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The Sir Alec Rose

The history of Portsmouth’s harbour is displayed in this pub.

32–33 The Boardwalk, Port Solent, Portsmouth, Hampshire, PO6 4TP

Port Solent is the country’s third largest marina, formed on reclaimed land and opened by Sir Alec Rose, whose Lively Lady was the first vessel to enter the new complex. He was the Portsmouth greengrocer who was knighted by Queen Elizabeth II in 1968, after he sailed into Portsmouth Harbour having completed a 354-day, 28,500-mile, solo trip around the globe. Sir Alec, who was also given the freedom of Portsmouth, died in 1991, at 82.

A print and text about the Floating Bridge.

The text reads: The first ferry across Portsmouth Harbour was introduced in 1834. It was soon replaced by the Floating Bridge, which was pulled across the harbour by chains. In its first six months, the Floating Bridge carried 20,000 passengers; 13,965 carriages; 3,964 horses, and 1,763 cattle. The Floating Bridge continued to operate until 1959.

A print and text about HMS Trafalgar and HMS Euphrates.

The text reads: The battleship HMS Trafalgar was launched at Portsmouth Dockyard, in 1890. Modernised in 1905, she was finally scrapped in April 1911. HMS Euphrates was built in 1866, and operated by the Royal Navy to transport troops and their families from Portsmouth to Bombay (Mumbai). She remained in service until 1894.

A print and text about The Hard.

The text reads: Once part of the walled town of Portsea, The Hard is where young boys, or ‘mudlarks’ , searched for loose charge dropped by naval officers and other visitors. HMS Warrior, the world’s first iron-plated battleship, is moored here. The Hard is also the terminus for trains, coaches, buses and ferries, making it ‘Britain’s most impressive interchange for public transport’.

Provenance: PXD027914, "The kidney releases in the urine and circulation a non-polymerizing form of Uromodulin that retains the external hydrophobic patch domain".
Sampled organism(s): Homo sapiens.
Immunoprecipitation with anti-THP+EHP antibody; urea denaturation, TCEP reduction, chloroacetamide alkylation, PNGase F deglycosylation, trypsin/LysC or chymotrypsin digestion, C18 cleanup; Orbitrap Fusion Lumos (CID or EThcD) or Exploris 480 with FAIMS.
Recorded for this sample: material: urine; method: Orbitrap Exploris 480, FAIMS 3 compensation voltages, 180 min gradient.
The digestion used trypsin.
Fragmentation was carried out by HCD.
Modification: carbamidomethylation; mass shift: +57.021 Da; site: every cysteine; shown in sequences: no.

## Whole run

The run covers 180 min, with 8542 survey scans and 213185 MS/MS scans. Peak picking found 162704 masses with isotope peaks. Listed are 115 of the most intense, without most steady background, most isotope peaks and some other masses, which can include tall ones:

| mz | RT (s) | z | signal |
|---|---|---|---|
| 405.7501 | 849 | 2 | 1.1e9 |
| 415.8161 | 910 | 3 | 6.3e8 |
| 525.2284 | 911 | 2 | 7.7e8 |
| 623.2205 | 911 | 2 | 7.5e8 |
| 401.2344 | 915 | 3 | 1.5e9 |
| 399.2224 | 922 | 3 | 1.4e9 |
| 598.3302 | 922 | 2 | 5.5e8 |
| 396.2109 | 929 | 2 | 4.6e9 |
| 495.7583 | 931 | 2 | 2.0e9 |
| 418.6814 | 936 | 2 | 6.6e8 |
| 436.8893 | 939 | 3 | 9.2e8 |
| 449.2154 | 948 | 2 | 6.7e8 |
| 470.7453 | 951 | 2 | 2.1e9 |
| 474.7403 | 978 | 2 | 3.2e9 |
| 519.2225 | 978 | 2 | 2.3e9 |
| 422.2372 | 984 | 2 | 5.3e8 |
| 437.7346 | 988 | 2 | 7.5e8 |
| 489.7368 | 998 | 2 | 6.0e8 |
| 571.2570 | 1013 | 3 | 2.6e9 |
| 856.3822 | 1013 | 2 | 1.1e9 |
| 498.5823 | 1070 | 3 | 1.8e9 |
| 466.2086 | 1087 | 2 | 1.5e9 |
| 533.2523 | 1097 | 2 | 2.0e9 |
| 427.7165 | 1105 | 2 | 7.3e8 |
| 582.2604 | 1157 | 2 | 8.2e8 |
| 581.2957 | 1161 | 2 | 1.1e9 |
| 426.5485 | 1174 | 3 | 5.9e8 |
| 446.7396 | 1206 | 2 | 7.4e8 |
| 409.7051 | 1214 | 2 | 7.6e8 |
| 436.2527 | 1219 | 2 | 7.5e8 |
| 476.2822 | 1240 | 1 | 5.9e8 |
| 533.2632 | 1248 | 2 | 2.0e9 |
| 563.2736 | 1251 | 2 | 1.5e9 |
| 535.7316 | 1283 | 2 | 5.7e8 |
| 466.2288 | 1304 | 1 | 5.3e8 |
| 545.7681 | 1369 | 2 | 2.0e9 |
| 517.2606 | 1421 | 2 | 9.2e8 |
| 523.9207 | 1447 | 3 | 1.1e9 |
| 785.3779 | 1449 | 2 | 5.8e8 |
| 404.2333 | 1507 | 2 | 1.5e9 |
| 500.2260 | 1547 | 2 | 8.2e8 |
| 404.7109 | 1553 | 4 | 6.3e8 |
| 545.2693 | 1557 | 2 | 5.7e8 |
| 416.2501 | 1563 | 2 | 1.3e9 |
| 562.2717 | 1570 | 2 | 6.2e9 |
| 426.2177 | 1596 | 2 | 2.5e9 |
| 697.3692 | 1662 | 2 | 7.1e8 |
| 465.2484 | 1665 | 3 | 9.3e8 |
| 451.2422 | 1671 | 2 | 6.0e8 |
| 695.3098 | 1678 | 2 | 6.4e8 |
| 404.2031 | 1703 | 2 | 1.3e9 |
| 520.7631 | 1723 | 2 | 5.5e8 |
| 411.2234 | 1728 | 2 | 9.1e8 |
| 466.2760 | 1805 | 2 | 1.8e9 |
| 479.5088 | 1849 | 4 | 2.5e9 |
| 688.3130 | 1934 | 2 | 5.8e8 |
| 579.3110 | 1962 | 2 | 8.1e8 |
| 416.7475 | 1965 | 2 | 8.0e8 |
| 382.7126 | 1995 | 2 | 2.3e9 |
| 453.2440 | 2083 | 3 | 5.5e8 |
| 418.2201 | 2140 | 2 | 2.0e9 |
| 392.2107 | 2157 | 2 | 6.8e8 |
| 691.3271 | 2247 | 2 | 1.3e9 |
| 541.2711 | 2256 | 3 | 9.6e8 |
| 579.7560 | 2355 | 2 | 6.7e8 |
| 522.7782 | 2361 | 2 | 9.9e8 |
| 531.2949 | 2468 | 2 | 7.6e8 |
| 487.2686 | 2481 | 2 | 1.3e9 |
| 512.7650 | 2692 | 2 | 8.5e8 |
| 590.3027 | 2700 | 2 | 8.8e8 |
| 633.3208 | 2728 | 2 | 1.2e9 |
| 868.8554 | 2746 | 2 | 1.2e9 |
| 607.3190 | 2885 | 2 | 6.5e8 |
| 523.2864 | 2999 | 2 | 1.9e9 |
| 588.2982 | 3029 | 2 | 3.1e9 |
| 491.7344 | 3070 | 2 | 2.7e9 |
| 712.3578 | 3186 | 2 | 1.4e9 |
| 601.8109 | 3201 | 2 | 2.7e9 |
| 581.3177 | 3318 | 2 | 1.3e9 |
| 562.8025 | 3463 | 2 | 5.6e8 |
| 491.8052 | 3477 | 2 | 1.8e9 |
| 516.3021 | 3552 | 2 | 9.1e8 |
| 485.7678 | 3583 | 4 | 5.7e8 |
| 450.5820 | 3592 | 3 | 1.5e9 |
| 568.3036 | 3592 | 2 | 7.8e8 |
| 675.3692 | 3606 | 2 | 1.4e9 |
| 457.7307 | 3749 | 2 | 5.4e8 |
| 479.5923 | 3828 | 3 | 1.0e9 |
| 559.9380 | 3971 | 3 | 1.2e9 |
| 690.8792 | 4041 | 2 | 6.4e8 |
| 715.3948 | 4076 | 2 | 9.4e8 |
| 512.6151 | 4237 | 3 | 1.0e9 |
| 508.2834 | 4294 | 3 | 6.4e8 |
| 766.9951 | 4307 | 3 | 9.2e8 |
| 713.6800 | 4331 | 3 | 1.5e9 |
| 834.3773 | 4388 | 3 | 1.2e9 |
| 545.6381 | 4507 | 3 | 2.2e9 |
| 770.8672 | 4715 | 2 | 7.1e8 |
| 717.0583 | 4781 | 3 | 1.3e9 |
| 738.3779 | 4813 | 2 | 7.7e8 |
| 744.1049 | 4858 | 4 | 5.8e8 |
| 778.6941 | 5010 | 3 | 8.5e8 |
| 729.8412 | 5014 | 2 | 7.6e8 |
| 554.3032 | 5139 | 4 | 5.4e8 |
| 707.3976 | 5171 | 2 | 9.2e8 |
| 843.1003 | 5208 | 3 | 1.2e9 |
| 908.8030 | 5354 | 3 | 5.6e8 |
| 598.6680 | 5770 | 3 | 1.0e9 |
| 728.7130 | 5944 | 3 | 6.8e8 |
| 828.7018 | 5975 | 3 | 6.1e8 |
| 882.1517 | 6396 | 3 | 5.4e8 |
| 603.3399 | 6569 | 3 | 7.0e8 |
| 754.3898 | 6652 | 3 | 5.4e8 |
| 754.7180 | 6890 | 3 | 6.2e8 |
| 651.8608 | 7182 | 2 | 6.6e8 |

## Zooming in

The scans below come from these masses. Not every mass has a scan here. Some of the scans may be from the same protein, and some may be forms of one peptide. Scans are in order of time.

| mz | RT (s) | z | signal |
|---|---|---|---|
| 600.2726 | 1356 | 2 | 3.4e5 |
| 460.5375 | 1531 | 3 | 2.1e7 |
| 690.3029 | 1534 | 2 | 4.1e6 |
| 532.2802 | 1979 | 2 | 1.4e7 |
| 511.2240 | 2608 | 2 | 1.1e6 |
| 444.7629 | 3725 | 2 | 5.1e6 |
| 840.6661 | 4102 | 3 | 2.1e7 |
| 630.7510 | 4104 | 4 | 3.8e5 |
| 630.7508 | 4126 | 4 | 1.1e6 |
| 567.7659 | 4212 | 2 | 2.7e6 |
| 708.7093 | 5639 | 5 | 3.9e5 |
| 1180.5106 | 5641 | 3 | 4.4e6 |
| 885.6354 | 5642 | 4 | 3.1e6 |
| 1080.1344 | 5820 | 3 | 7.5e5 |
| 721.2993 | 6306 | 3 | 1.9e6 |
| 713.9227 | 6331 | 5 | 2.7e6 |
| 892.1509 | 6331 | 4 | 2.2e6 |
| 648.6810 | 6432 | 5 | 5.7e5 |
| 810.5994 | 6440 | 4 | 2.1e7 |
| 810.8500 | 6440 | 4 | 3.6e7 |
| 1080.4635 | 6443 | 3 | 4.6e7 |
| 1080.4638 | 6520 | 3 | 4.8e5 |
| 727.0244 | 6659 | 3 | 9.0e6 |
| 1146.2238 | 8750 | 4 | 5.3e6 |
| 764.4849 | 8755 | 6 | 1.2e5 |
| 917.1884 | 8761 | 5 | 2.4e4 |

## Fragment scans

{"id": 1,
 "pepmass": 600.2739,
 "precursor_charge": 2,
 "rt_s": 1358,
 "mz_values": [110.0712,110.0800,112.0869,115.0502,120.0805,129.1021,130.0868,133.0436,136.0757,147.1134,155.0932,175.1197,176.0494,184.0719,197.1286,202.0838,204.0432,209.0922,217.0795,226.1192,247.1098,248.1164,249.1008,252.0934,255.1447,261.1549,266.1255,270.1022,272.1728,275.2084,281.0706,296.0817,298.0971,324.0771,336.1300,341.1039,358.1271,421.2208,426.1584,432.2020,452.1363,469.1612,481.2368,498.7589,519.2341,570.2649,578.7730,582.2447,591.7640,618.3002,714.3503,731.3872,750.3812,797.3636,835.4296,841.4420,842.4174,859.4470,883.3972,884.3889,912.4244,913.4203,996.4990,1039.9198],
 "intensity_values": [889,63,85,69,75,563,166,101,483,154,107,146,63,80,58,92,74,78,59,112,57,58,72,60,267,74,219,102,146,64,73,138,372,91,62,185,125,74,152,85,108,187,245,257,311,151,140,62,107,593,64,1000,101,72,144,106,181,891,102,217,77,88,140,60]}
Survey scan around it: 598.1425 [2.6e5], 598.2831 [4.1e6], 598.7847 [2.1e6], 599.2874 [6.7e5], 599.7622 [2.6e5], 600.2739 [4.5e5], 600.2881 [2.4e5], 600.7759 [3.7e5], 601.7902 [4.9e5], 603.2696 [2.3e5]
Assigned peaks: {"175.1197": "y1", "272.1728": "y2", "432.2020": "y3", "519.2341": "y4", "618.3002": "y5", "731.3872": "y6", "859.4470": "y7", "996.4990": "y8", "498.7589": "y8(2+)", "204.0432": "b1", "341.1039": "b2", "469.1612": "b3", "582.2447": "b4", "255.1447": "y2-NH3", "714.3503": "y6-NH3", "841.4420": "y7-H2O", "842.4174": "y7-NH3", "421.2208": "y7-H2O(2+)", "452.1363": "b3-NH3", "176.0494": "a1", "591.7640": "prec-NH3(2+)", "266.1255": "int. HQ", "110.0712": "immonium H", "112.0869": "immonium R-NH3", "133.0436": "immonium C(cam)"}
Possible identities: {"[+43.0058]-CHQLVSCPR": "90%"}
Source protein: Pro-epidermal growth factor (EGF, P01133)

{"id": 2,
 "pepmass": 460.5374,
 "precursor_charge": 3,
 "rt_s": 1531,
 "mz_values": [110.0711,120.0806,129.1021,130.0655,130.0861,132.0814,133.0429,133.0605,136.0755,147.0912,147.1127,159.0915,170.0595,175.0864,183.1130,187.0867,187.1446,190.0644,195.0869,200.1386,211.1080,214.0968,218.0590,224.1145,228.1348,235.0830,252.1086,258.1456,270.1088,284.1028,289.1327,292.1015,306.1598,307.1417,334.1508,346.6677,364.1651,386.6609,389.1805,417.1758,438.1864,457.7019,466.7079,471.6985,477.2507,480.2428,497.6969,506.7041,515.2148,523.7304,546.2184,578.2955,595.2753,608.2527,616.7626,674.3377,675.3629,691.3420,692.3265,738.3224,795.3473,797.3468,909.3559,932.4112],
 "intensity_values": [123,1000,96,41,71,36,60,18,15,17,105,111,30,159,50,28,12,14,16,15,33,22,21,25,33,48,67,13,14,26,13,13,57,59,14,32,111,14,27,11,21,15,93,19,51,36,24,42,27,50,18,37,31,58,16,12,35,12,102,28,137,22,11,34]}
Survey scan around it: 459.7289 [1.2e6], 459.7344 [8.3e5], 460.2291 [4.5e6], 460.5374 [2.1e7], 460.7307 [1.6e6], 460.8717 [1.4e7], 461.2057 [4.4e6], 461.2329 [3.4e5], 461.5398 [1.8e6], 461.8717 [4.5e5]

A print and text about Portchester Castle.

The text reads: Occupying a commanding position at the head of Portsmouth Harbour, Portchester Castle is the best preserved of the Roman forts along the south east coast. The fortress later housed a Saxon settlement and in the 12th century became a Norman Castle.

A print and text about Rear Admiral Sir Frederick Bedford.

The text reads: Admiral Bedford was probably best known as Governor of Western Australia (1903-1909), where a suburb bears his name. Bedford also held the rank of Second Sea Lord, one of the most senior admirals of the Royal Navy. The post (now combined with that of Commander-in-Chief) is based in Portsmouth.

External photograph of the building – main entrance.

Extract from Wetherspoon News Summer 2019.

If you have information on the history of this pub, then we’d like you to share it with us. Please e-mail all information to: